Beyond these areas, the Budget contains dozens of other measures in a range of areas. The list of new initiatives is so long that it cannot possibly be summarized in this note, but a few key measures are: The Employment Insurance system will be modified to ease accessibility and increase the duration of sickness benefits. The Canada Workers Benefit will be made more generous. The Old Age Security payments are to be raised by $12 bn over the next five years. A number of investments are made to increase affordable housing, including adding $1.5 bn to the Rapid Housing Initiative. The government is also moving forward with its plans for a 1% tax on vacant or underused residential real estate owned by non-resident non-Canadians.

On revenues, beyond measures to curb foreign homebuyers the Budget proposes a number of tax measures such as limiting the amount of interest that certain businesses can deduct; luxury taxes on cars, personal aircraft and boats; improving duty and tax collection on imported goods; strengthening the CRA’s ability to collect outstanding taxes; along with a number of other measures. All told, revenue measures will add $8.3 bn to Federal coffers in the next 5 years. This compares to $135 bn in new spending.


Though larger in absolute terms than the projection released late last year, the $155 bn deficit expected in FY22 represents a smaller portion of forecast nominal GDP than projected in the Fall Economic Statement. The level increase since November largely reflects nearly $50 bn in new policy initiatives, with a partial offset via a $16 bn improvement in the economic and fiscal backdrop since then. Outer-year fiscal shortfall projections likewise account for more modest shares of national output (chart 2, p.1).


As a share of output, government debt levels are expected to progress on a considerably more muted path than outlined as of late last year. Ottawa now anticipates that its net debt-to-GDP ratio will hit just 51.2% in FY22 and decline in each successive fiscal year. That contrasts with the steady escalation towards 58% through FY24 that had been pencilled in as of November 2020 under various stimulus scenarios and maintains Canada’s long-touted advantage relative to G7 peers.

The government expects public debt charges to reach minimum shares of revenues (6.2%) and nominal GDP (0.9%) in FY22—after which point, they are forecast to rise steadily, in line with bond rates (chart 3). By FY26, Ottawa expects debt servicing costs to account for 9% and 1.4% of revenues and output, respectively—both rates are well below the peaks attained in the late 1980s and early 1990s. Using the government’s estimates of the impact of a sustained increase in all interest rates, debt service costs would rise to 10.8% of revenues and 1.7% of GDP if interest rates rose by 100 basis points.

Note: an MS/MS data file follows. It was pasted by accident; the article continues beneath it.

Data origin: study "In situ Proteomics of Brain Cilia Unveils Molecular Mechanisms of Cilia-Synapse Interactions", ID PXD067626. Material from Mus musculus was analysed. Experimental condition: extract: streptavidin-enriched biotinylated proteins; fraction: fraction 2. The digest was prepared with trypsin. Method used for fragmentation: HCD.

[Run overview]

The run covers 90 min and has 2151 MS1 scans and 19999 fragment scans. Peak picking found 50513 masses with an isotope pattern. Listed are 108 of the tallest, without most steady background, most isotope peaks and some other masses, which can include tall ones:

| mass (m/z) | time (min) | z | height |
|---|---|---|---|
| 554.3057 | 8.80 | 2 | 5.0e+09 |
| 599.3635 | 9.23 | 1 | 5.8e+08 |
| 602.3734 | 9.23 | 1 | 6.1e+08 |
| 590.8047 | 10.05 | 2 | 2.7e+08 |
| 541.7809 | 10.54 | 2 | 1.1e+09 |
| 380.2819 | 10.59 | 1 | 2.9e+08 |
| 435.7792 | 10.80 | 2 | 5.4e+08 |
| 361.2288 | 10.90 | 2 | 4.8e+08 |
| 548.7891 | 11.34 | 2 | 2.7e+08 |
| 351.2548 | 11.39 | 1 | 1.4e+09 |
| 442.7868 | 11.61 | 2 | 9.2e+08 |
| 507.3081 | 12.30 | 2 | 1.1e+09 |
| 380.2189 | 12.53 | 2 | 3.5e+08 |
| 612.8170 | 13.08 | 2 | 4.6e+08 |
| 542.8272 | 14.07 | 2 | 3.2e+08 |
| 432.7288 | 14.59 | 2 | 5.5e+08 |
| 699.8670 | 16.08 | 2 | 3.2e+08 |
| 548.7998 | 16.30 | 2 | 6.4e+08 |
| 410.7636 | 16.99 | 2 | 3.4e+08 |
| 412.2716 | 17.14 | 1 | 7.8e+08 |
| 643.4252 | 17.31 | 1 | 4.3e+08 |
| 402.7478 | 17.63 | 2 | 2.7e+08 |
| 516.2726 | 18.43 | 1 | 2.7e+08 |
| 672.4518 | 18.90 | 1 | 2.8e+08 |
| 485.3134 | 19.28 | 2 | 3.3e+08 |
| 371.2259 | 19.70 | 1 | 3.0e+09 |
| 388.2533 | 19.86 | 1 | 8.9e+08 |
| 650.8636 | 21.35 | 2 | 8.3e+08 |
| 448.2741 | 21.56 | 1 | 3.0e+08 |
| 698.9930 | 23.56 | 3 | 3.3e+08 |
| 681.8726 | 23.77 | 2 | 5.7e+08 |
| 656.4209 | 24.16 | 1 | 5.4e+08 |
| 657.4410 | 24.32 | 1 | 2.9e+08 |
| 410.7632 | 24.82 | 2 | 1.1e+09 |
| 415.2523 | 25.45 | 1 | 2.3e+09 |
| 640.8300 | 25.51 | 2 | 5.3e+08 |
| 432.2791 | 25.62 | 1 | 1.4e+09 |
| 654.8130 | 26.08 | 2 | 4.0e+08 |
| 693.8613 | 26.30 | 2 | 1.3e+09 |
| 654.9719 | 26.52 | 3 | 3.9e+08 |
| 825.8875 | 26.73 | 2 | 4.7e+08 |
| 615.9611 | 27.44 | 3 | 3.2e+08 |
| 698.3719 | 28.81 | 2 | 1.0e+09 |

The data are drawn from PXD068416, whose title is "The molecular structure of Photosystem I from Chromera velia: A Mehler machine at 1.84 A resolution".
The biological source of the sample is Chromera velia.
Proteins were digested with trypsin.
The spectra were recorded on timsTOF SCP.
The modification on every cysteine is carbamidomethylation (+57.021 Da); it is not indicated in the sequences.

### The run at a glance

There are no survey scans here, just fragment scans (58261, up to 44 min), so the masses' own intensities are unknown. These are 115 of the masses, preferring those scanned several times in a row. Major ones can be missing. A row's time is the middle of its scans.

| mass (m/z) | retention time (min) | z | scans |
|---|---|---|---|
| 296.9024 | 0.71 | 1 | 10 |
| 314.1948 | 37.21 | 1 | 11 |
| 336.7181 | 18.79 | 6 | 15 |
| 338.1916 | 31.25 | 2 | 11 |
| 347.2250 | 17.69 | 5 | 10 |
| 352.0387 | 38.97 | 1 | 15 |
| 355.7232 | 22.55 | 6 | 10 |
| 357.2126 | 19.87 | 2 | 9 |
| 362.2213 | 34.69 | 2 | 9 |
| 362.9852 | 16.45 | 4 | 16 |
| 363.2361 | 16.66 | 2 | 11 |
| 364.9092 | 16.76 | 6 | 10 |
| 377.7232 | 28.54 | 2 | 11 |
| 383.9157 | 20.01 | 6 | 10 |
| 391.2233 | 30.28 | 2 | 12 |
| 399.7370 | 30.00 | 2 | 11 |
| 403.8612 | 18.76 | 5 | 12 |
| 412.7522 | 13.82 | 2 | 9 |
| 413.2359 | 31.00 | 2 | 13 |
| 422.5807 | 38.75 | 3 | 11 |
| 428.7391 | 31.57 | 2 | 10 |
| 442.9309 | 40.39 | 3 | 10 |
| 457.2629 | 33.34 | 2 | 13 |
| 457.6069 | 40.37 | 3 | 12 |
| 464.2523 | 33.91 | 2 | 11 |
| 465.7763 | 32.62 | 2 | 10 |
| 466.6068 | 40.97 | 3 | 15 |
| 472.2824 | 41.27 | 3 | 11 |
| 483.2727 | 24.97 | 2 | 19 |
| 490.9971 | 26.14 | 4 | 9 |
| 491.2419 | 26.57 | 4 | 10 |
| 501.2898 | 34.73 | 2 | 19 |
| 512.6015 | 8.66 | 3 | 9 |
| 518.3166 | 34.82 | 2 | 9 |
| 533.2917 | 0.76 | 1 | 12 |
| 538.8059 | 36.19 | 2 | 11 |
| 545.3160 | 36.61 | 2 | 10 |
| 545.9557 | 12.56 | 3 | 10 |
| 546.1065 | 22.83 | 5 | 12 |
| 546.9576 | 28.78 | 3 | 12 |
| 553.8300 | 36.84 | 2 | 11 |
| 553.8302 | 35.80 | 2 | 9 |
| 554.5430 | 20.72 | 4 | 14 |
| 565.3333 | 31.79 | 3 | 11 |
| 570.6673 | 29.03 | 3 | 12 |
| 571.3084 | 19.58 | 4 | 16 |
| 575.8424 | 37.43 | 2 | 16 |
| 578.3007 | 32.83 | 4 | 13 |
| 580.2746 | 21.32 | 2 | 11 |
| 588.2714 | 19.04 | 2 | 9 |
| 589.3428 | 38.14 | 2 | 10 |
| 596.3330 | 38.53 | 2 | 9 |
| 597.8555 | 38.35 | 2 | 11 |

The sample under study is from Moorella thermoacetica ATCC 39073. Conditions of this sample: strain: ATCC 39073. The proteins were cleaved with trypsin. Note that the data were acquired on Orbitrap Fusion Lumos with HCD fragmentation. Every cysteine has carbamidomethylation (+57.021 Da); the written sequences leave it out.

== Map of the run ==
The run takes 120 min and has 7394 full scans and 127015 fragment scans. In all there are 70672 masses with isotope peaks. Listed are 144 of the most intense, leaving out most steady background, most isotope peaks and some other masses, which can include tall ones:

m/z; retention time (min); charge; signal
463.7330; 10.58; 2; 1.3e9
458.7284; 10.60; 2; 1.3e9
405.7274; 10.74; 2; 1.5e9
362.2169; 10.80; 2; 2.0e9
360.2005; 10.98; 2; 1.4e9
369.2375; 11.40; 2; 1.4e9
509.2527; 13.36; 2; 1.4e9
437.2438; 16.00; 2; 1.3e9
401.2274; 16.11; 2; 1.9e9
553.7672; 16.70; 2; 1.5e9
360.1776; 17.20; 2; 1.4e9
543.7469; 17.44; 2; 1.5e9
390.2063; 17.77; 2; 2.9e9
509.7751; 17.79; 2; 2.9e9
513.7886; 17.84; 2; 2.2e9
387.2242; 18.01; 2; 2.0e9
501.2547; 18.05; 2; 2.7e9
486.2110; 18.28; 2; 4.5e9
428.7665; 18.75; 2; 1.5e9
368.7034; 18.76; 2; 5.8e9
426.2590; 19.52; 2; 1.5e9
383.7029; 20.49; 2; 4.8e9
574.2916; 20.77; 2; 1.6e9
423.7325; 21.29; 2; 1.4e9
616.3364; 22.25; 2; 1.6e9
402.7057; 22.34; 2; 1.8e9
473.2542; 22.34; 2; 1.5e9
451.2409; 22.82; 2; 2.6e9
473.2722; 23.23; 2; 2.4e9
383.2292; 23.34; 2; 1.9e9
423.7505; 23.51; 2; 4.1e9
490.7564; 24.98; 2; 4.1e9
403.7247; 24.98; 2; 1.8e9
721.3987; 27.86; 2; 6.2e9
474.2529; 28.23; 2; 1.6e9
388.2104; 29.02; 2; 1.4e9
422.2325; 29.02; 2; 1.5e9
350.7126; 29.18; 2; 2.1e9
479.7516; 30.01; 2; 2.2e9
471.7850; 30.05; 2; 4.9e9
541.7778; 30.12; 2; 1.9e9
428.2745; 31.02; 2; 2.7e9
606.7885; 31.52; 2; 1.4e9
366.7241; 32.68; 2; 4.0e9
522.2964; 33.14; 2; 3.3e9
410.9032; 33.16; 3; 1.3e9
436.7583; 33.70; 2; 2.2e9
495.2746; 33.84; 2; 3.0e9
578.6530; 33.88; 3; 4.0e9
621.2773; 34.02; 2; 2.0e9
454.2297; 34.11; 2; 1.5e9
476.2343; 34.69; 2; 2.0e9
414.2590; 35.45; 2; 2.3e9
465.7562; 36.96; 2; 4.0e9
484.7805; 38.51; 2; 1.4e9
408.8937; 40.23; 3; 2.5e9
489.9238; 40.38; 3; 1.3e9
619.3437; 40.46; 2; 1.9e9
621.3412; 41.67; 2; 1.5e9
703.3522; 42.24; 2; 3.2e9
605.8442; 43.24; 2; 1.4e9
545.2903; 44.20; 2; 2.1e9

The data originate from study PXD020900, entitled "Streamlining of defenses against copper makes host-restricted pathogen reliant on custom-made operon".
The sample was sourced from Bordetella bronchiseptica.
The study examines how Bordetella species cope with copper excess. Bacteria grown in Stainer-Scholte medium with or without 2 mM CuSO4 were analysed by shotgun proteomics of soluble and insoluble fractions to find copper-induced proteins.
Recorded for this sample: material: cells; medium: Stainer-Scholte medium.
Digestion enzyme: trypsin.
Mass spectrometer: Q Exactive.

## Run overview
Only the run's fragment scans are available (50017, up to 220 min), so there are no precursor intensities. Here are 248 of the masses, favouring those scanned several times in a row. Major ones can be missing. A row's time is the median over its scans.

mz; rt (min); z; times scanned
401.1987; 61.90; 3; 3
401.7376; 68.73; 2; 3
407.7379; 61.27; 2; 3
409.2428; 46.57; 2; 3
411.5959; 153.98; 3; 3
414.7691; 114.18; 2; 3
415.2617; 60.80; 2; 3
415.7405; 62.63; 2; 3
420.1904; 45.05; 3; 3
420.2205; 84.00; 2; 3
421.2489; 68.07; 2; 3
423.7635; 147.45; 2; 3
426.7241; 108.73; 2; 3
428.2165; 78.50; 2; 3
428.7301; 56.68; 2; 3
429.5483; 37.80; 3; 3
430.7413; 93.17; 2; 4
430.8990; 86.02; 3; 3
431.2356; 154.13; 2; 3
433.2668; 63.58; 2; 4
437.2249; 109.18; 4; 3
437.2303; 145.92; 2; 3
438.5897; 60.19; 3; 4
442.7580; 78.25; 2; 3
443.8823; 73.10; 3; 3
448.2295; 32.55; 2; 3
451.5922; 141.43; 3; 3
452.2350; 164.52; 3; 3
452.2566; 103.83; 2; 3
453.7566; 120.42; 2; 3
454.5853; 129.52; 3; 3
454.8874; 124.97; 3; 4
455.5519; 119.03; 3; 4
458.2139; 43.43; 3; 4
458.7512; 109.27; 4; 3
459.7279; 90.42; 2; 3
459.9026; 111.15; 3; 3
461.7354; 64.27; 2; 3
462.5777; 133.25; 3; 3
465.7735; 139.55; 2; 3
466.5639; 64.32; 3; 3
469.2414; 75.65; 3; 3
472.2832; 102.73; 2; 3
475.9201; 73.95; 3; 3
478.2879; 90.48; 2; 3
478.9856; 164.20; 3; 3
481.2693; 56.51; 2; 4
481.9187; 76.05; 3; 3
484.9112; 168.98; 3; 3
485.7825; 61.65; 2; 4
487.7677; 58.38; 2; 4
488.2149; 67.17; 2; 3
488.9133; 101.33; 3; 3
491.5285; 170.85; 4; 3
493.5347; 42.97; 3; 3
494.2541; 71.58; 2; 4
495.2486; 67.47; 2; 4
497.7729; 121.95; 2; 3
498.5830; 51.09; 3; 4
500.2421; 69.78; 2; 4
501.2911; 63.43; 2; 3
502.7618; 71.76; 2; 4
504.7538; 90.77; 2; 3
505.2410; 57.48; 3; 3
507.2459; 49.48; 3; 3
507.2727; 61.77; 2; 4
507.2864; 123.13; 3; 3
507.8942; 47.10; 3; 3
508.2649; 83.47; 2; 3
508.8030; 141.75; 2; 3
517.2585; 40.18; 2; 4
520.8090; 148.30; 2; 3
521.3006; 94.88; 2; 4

The government anticipates that it will borrow $523 bn in FY22. That figure includes $332 bn in refinancing needs, and $191 bn in financial requirements—the bulk of which relates to the projected deficit. In the current fiscal year, it will continue efforts to maximize the financing of COVID-19-related debt via long-term bonds, which it expects to account for 42% of issuance.



This report has been prepared by Scotiabank Economics as a resource for the clients of Scotiabank. Opinions, estimates and projections contained herein are our own as of the date hereof and are subject to change without notice. The information and opinions contained herein have been compiled or arrived at from sources believed reliable but no representation or warranty, express or implied, is made as to their accuracy or completeness. Neither Scotiabank nor any of its officers, directors, partners, employees or affiliates accepts any liability whatsoever for any direct or consequential loss arising from any use of this report or its contents.